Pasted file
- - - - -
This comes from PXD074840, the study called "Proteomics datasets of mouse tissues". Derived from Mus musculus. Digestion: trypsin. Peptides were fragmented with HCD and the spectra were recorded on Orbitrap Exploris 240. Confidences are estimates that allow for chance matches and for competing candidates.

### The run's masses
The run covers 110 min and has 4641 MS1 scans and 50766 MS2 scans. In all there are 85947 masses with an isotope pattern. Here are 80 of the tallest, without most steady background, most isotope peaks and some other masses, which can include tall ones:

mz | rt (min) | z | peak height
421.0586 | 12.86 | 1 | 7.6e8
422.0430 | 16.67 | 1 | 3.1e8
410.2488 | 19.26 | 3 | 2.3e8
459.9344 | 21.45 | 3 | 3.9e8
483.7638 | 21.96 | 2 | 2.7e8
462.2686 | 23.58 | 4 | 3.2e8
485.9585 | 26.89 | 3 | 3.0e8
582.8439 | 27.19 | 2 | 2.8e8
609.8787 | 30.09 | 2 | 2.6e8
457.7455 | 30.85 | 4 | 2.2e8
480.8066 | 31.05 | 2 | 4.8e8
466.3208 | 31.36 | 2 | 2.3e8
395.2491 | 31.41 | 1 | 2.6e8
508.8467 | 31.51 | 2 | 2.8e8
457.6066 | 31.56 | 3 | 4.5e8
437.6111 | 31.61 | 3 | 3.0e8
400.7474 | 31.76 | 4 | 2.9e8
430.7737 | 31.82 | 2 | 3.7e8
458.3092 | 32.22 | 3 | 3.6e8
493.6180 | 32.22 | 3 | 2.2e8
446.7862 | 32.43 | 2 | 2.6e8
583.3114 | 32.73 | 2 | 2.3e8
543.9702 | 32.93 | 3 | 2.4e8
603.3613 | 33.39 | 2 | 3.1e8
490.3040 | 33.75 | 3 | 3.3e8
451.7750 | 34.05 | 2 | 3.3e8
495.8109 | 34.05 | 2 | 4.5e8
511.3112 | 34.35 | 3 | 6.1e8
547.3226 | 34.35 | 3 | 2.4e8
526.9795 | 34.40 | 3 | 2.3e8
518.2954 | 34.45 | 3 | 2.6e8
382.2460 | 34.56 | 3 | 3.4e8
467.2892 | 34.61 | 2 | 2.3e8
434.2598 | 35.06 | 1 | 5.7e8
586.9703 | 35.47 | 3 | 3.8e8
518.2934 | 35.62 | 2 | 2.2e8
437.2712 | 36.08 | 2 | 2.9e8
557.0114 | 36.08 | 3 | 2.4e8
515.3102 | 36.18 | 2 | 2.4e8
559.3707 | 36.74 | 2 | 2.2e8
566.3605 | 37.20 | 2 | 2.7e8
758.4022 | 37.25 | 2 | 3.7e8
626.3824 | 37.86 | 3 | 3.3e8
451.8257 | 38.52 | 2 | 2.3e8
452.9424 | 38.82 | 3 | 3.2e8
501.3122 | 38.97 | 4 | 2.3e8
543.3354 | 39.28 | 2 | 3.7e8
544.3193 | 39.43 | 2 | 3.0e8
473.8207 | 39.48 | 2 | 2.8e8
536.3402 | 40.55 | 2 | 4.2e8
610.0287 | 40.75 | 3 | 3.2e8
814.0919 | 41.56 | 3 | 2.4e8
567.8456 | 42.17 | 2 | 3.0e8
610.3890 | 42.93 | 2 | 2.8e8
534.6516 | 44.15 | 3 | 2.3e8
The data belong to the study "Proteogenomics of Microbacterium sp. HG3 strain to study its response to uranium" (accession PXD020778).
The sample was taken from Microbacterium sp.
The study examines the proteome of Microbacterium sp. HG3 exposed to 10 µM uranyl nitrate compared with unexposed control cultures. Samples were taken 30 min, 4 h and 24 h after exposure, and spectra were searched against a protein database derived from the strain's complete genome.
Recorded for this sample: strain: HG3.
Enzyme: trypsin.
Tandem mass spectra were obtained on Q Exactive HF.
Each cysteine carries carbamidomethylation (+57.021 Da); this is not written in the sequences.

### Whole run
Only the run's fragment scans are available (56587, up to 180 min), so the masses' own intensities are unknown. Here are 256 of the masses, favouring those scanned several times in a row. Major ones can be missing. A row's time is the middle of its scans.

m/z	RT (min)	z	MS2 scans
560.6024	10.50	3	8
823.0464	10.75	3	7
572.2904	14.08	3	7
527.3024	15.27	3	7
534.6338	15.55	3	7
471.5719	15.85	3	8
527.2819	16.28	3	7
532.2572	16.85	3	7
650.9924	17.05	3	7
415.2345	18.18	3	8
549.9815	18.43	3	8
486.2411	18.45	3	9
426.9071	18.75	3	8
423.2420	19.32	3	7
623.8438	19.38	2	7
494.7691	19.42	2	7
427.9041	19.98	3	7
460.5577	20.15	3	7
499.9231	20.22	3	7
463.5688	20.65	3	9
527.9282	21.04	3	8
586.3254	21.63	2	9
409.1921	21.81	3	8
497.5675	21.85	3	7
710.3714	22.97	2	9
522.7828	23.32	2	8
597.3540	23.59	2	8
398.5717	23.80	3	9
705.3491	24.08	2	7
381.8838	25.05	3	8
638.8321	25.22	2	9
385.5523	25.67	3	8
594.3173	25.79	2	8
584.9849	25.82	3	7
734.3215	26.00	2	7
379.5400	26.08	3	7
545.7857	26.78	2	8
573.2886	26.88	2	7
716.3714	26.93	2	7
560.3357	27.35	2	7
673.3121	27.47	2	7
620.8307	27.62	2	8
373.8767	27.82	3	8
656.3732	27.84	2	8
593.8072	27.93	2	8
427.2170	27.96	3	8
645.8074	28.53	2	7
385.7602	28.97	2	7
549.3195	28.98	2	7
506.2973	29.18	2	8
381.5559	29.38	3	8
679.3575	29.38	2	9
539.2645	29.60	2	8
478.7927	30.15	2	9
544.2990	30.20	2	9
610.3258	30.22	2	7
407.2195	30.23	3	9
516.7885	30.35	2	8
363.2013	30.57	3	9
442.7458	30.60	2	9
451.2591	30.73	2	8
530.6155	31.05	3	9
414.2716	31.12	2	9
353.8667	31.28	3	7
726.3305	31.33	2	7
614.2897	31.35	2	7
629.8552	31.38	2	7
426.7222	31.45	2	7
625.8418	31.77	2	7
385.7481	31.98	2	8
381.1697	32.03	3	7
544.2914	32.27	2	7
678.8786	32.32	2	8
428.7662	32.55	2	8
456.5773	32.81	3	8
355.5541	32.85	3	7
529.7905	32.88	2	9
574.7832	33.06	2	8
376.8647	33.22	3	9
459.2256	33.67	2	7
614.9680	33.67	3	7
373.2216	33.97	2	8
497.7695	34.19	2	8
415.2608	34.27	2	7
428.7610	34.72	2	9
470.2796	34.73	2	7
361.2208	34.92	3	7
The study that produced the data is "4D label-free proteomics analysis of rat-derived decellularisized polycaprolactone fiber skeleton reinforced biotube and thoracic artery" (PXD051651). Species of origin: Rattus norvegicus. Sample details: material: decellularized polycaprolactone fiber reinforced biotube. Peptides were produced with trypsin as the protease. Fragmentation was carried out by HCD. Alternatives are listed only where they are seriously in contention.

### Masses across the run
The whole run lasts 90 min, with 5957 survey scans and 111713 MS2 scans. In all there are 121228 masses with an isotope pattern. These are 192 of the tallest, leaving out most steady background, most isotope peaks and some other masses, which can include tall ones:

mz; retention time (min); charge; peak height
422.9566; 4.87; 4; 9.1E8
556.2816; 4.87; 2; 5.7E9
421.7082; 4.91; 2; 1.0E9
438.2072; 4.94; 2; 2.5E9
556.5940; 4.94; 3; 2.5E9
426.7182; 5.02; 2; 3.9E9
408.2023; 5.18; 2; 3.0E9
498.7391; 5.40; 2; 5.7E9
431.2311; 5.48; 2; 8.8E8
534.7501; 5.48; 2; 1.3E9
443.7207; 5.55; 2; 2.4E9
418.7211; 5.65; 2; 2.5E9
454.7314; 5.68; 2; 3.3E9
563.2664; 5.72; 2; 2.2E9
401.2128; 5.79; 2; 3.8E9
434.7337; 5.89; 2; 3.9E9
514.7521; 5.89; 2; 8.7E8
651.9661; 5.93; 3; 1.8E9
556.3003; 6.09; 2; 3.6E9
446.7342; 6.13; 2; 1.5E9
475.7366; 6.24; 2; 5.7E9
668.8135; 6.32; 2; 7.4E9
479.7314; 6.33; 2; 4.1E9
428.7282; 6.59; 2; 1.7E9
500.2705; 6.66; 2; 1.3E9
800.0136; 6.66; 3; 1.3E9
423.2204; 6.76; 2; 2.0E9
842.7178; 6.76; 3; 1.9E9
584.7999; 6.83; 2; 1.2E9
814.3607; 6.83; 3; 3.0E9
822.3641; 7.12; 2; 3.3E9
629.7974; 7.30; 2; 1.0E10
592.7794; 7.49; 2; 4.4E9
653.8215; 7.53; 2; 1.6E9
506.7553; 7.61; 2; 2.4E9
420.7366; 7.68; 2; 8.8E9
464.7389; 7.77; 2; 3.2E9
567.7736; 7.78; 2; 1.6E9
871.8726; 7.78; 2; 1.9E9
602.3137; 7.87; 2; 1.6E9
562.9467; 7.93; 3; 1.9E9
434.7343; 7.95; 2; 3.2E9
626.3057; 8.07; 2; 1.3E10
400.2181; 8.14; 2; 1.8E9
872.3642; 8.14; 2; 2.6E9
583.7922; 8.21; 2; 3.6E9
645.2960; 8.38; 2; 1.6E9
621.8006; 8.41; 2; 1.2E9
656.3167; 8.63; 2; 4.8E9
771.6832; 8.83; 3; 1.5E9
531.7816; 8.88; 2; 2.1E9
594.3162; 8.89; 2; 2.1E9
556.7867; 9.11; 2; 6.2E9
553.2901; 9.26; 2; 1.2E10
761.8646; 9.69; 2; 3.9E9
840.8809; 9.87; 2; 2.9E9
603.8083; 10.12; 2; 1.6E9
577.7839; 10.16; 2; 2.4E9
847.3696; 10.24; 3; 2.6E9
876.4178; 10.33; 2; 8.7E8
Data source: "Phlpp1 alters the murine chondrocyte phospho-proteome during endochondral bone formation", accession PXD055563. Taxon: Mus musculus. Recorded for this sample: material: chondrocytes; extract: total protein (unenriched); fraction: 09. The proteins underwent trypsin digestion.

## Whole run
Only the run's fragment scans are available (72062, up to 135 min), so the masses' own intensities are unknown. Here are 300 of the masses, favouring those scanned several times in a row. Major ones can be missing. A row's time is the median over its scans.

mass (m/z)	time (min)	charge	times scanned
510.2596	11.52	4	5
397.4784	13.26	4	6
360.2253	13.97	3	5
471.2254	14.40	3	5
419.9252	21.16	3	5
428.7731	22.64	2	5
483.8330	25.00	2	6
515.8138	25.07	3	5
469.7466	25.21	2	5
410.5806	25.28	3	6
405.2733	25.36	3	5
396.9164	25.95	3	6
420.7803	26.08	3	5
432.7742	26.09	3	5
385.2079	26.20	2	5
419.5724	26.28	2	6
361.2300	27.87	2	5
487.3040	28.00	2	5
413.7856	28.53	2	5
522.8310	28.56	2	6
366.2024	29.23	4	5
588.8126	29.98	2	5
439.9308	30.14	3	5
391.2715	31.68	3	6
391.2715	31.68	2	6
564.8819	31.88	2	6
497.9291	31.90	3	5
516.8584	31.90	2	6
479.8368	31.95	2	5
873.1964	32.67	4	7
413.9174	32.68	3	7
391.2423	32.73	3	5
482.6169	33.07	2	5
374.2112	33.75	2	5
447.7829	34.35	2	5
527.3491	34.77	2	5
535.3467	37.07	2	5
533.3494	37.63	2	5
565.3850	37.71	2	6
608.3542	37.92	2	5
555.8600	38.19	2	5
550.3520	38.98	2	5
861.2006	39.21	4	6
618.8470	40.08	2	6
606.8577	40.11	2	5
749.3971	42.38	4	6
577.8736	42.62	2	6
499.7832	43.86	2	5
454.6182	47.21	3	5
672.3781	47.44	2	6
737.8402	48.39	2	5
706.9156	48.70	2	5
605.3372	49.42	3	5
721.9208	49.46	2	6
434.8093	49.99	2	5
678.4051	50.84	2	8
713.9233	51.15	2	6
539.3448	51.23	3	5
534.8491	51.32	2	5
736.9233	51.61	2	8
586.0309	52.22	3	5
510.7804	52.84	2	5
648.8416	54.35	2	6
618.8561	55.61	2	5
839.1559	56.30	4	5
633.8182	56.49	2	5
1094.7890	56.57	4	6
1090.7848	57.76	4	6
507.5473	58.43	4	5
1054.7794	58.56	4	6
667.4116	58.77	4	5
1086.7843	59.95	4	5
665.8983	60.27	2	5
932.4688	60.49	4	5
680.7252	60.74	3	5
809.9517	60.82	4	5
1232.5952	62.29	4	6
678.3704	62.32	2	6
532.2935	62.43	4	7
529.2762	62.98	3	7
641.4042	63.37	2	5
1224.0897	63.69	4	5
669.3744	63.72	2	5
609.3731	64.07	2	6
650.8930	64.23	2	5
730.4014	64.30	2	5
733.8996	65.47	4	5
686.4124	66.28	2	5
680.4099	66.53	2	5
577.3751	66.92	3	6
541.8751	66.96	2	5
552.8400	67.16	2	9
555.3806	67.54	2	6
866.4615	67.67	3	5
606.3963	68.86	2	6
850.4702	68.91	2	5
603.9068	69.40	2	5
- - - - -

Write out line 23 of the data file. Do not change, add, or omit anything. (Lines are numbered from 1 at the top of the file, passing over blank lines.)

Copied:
458.3092 | 32.22 | 3 | 3.6e8